Feb 9, 2012
Property Inspections: What to Expect
Learn how to ready a property before you sell
Several cities require a municipal pre-sale inspection. Detroit, Dearborn, Romulus and River Rouge are just a few of the cities that require a pre-sale inspection on a home. A pre-sale home inspection involves an employee of the municipality coming to the residence and walking through the property.
The solepurpose of this municipality pre-sale inspection is to check the property for code violations. It is also a revenue stream for municipalities. The inspectors are not working for the buyer or seller.
They work for the municipality and do not offer any guarantees regarding the condition or validity of the inspection. A rule of thumb when buying real estate is to always have your own representation. Therefore, I recommend that you hire an independent home inspector who works directly for you.
Not all inspectors are created equal. However, some inspectors, certified by the American Society of Home Inspectors, have specific training and education.
The ASHI requires its members to participate in continuing education and adhere to a code of ethics and uniform standards. The purpose of your home inspection should be to identify any potential hazards or unsafe conditions.
Inspectors should thoroughly inspect the basement walls for cracks and foundation issues, test the furnace for carbon monoxide, plumbing and electrical. Good inspectors will go inside of crawl spaces and attics. They will even walk on top of the roof when weather permits.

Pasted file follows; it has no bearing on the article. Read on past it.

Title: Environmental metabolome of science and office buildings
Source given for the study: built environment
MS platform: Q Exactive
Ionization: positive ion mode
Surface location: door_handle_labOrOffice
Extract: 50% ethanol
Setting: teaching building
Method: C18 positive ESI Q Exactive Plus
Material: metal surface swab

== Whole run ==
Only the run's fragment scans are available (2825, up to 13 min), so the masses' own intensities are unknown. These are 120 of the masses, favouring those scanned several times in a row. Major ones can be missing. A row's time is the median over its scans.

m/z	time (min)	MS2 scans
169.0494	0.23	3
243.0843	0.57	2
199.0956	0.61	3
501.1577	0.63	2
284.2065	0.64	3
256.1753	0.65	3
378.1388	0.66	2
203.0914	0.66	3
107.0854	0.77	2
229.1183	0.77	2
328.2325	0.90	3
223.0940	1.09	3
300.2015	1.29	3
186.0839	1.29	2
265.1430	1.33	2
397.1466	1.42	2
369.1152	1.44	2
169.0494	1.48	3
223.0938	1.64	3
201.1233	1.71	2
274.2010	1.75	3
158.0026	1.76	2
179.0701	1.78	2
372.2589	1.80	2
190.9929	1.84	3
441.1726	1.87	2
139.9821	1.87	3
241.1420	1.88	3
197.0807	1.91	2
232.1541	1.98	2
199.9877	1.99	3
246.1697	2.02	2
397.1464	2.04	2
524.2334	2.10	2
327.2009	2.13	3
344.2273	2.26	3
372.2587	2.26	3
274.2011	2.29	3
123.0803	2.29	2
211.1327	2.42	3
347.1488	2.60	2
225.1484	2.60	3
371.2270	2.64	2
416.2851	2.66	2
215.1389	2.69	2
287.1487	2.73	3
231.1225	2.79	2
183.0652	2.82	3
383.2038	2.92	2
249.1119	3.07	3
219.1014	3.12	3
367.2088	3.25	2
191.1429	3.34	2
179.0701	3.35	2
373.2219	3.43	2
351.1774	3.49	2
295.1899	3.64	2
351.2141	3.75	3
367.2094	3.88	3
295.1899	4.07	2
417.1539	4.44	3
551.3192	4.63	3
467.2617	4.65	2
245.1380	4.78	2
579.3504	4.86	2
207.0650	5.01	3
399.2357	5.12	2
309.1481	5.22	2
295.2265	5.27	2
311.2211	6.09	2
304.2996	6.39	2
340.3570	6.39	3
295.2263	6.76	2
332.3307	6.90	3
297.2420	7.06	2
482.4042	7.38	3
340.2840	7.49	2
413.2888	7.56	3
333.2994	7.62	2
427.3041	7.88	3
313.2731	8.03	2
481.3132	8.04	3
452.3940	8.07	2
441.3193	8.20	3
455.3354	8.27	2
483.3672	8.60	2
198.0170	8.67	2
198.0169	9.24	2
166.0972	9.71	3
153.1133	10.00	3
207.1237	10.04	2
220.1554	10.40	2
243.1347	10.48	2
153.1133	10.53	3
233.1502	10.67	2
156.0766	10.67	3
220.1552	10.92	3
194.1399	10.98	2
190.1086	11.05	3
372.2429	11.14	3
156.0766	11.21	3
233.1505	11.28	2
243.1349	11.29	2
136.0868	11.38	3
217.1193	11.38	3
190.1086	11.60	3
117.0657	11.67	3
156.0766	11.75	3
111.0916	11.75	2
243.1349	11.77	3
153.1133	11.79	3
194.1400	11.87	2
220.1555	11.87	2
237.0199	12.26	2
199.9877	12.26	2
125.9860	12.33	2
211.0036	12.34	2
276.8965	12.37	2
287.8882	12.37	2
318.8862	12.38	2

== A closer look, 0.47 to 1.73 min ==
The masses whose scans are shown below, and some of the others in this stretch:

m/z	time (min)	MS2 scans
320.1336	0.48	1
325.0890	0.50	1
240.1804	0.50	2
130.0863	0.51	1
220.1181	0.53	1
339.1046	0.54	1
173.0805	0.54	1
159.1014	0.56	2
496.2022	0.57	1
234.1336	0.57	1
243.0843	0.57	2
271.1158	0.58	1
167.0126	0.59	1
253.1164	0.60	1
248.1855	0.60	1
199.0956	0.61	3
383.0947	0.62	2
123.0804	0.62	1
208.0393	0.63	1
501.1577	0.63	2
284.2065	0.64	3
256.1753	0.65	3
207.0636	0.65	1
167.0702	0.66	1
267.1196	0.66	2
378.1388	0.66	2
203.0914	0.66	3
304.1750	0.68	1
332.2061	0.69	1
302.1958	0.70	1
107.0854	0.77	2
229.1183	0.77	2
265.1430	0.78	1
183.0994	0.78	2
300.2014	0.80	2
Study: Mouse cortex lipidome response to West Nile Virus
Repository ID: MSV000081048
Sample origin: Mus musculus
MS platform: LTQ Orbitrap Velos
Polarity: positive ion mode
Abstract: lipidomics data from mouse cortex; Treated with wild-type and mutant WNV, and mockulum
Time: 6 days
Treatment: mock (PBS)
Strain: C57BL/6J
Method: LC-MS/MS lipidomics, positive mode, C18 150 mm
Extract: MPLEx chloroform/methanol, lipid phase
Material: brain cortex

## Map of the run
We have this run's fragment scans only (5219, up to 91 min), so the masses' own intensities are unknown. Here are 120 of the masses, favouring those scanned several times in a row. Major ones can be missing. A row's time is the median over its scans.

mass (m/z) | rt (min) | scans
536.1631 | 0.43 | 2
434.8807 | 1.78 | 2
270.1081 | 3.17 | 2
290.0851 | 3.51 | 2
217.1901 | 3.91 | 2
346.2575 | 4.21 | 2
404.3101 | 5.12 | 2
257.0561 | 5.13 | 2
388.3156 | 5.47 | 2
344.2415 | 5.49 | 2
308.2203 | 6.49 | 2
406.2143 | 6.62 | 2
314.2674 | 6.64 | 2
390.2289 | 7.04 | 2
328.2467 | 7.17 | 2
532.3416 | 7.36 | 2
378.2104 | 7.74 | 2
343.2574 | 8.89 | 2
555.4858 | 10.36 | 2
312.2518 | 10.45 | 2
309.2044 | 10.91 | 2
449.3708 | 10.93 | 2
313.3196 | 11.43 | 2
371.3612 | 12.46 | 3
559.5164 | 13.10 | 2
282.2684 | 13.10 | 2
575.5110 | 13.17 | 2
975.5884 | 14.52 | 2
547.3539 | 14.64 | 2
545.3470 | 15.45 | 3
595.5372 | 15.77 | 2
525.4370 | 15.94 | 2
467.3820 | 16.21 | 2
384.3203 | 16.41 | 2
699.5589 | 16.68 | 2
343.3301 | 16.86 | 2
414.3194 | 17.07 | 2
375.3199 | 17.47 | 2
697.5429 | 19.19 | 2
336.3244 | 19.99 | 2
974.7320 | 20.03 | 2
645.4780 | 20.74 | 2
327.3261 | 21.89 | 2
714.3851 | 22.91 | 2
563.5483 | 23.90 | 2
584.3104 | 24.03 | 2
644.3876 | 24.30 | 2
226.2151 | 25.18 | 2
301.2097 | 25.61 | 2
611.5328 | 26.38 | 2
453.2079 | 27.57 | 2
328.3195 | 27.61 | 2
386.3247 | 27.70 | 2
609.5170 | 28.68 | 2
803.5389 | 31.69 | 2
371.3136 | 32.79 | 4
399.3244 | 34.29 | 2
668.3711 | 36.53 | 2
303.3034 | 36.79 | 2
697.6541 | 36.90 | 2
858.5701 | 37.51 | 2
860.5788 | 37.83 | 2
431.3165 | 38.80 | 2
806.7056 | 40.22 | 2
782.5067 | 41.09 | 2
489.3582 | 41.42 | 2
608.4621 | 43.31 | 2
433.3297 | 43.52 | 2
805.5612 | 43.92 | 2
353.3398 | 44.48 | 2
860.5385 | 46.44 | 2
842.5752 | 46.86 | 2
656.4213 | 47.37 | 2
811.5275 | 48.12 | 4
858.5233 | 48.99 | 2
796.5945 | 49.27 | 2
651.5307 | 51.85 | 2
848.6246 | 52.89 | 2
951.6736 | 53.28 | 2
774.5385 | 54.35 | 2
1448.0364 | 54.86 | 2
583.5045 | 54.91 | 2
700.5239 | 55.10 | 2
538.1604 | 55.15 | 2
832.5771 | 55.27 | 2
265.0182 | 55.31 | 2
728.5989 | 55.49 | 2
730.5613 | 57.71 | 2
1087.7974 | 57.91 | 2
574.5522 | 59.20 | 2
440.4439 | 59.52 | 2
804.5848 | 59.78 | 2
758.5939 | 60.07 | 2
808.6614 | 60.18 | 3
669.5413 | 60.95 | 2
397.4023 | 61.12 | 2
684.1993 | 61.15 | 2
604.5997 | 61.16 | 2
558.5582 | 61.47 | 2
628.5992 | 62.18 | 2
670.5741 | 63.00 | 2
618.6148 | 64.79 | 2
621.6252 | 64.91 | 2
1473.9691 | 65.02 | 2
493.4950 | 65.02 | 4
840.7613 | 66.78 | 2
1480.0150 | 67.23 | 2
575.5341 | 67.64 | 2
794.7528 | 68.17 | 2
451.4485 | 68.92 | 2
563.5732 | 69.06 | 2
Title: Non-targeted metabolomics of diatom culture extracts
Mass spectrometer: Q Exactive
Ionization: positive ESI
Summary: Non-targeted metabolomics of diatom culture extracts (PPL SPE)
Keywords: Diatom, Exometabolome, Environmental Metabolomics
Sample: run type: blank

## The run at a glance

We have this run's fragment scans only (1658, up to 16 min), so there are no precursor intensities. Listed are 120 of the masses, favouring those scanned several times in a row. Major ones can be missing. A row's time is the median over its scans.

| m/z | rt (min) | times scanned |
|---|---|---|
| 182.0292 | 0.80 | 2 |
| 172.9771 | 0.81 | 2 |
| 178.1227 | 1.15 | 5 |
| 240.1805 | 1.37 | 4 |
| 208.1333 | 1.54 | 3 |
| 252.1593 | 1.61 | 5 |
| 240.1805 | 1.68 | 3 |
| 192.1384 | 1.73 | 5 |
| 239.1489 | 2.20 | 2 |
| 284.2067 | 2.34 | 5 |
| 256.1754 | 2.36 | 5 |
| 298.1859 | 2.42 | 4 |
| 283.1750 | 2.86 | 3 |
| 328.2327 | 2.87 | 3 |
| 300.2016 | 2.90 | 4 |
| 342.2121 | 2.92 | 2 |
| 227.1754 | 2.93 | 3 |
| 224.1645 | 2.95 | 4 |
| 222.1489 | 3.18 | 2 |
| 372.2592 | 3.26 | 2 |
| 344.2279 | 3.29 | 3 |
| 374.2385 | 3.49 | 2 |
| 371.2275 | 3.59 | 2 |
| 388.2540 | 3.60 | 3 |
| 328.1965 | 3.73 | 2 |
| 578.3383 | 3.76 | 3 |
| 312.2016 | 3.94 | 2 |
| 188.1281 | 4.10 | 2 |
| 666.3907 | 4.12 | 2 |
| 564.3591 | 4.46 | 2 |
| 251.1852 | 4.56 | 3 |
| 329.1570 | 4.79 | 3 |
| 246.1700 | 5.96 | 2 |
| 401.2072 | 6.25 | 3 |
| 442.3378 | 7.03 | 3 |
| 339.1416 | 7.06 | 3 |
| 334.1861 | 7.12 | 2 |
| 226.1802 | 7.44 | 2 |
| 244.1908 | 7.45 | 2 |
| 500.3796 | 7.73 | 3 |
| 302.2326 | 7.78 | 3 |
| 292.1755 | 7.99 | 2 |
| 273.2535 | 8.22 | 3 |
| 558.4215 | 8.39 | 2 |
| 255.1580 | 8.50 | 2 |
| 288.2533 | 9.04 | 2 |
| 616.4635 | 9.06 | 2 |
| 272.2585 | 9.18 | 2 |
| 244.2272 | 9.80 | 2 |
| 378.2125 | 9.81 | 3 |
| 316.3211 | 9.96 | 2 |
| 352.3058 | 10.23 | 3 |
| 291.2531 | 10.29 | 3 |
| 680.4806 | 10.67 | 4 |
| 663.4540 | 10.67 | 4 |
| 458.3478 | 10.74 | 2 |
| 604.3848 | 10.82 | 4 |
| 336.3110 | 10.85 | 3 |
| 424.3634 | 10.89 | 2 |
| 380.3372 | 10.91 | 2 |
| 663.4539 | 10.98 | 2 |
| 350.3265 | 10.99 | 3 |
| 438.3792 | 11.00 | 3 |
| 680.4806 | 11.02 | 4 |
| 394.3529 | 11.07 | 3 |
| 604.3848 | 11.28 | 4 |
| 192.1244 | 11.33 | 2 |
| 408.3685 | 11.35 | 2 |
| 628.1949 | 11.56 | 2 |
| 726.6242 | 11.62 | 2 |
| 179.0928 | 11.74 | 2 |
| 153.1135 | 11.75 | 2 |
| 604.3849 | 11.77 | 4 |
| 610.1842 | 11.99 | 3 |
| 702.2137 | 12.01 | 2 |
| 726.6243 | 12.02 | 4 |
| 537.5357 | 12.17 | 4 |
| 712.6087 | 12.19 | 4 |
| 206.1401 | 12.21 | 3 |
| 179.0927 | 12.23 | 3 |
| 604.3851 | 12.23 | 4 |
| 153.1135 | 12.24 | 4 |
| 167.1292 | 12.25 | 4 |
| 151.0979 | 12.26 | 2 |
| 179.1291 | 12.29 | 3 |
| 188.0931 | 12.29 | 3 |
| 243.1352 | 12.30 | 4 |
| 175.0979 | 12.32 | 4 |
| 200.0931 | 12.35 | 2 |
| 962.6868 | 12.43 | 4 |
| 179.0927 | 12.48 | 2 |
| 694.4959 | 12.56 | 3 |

Expect your inspector to check if the electrical system is grounded or ungrounded. They should open and close each window. A typical inspection should take up to two hours and end with you having a clear understanding of all issues with the home.
You should also receive an inspection report. Some ASHI certified inspectors may recommend other types of inspections. A sewer line inspection is also recommended for older homes. Try to find a sewer inspector who uses a camera and videotapes the interior of the sewer line.
To avoid a potential conflict of interest, it is also a good idea to hire a sewer line inspector who does not repair or replace sewers. Be present at all of the inspections if possible. Walk around with each of the inspectors and ask questions.
The total costs of these inspections are approximately $400. The upfront investment may save you thousands in the long term. A sewer line replacement can costs up to $7,500 and is not covered by most home owners insurances.
Foundation repairs can range in costs from $2,500 to $25,000 depending on the severity of the problem.
Feel free to contact Jaye with real estate questions at email@example.com.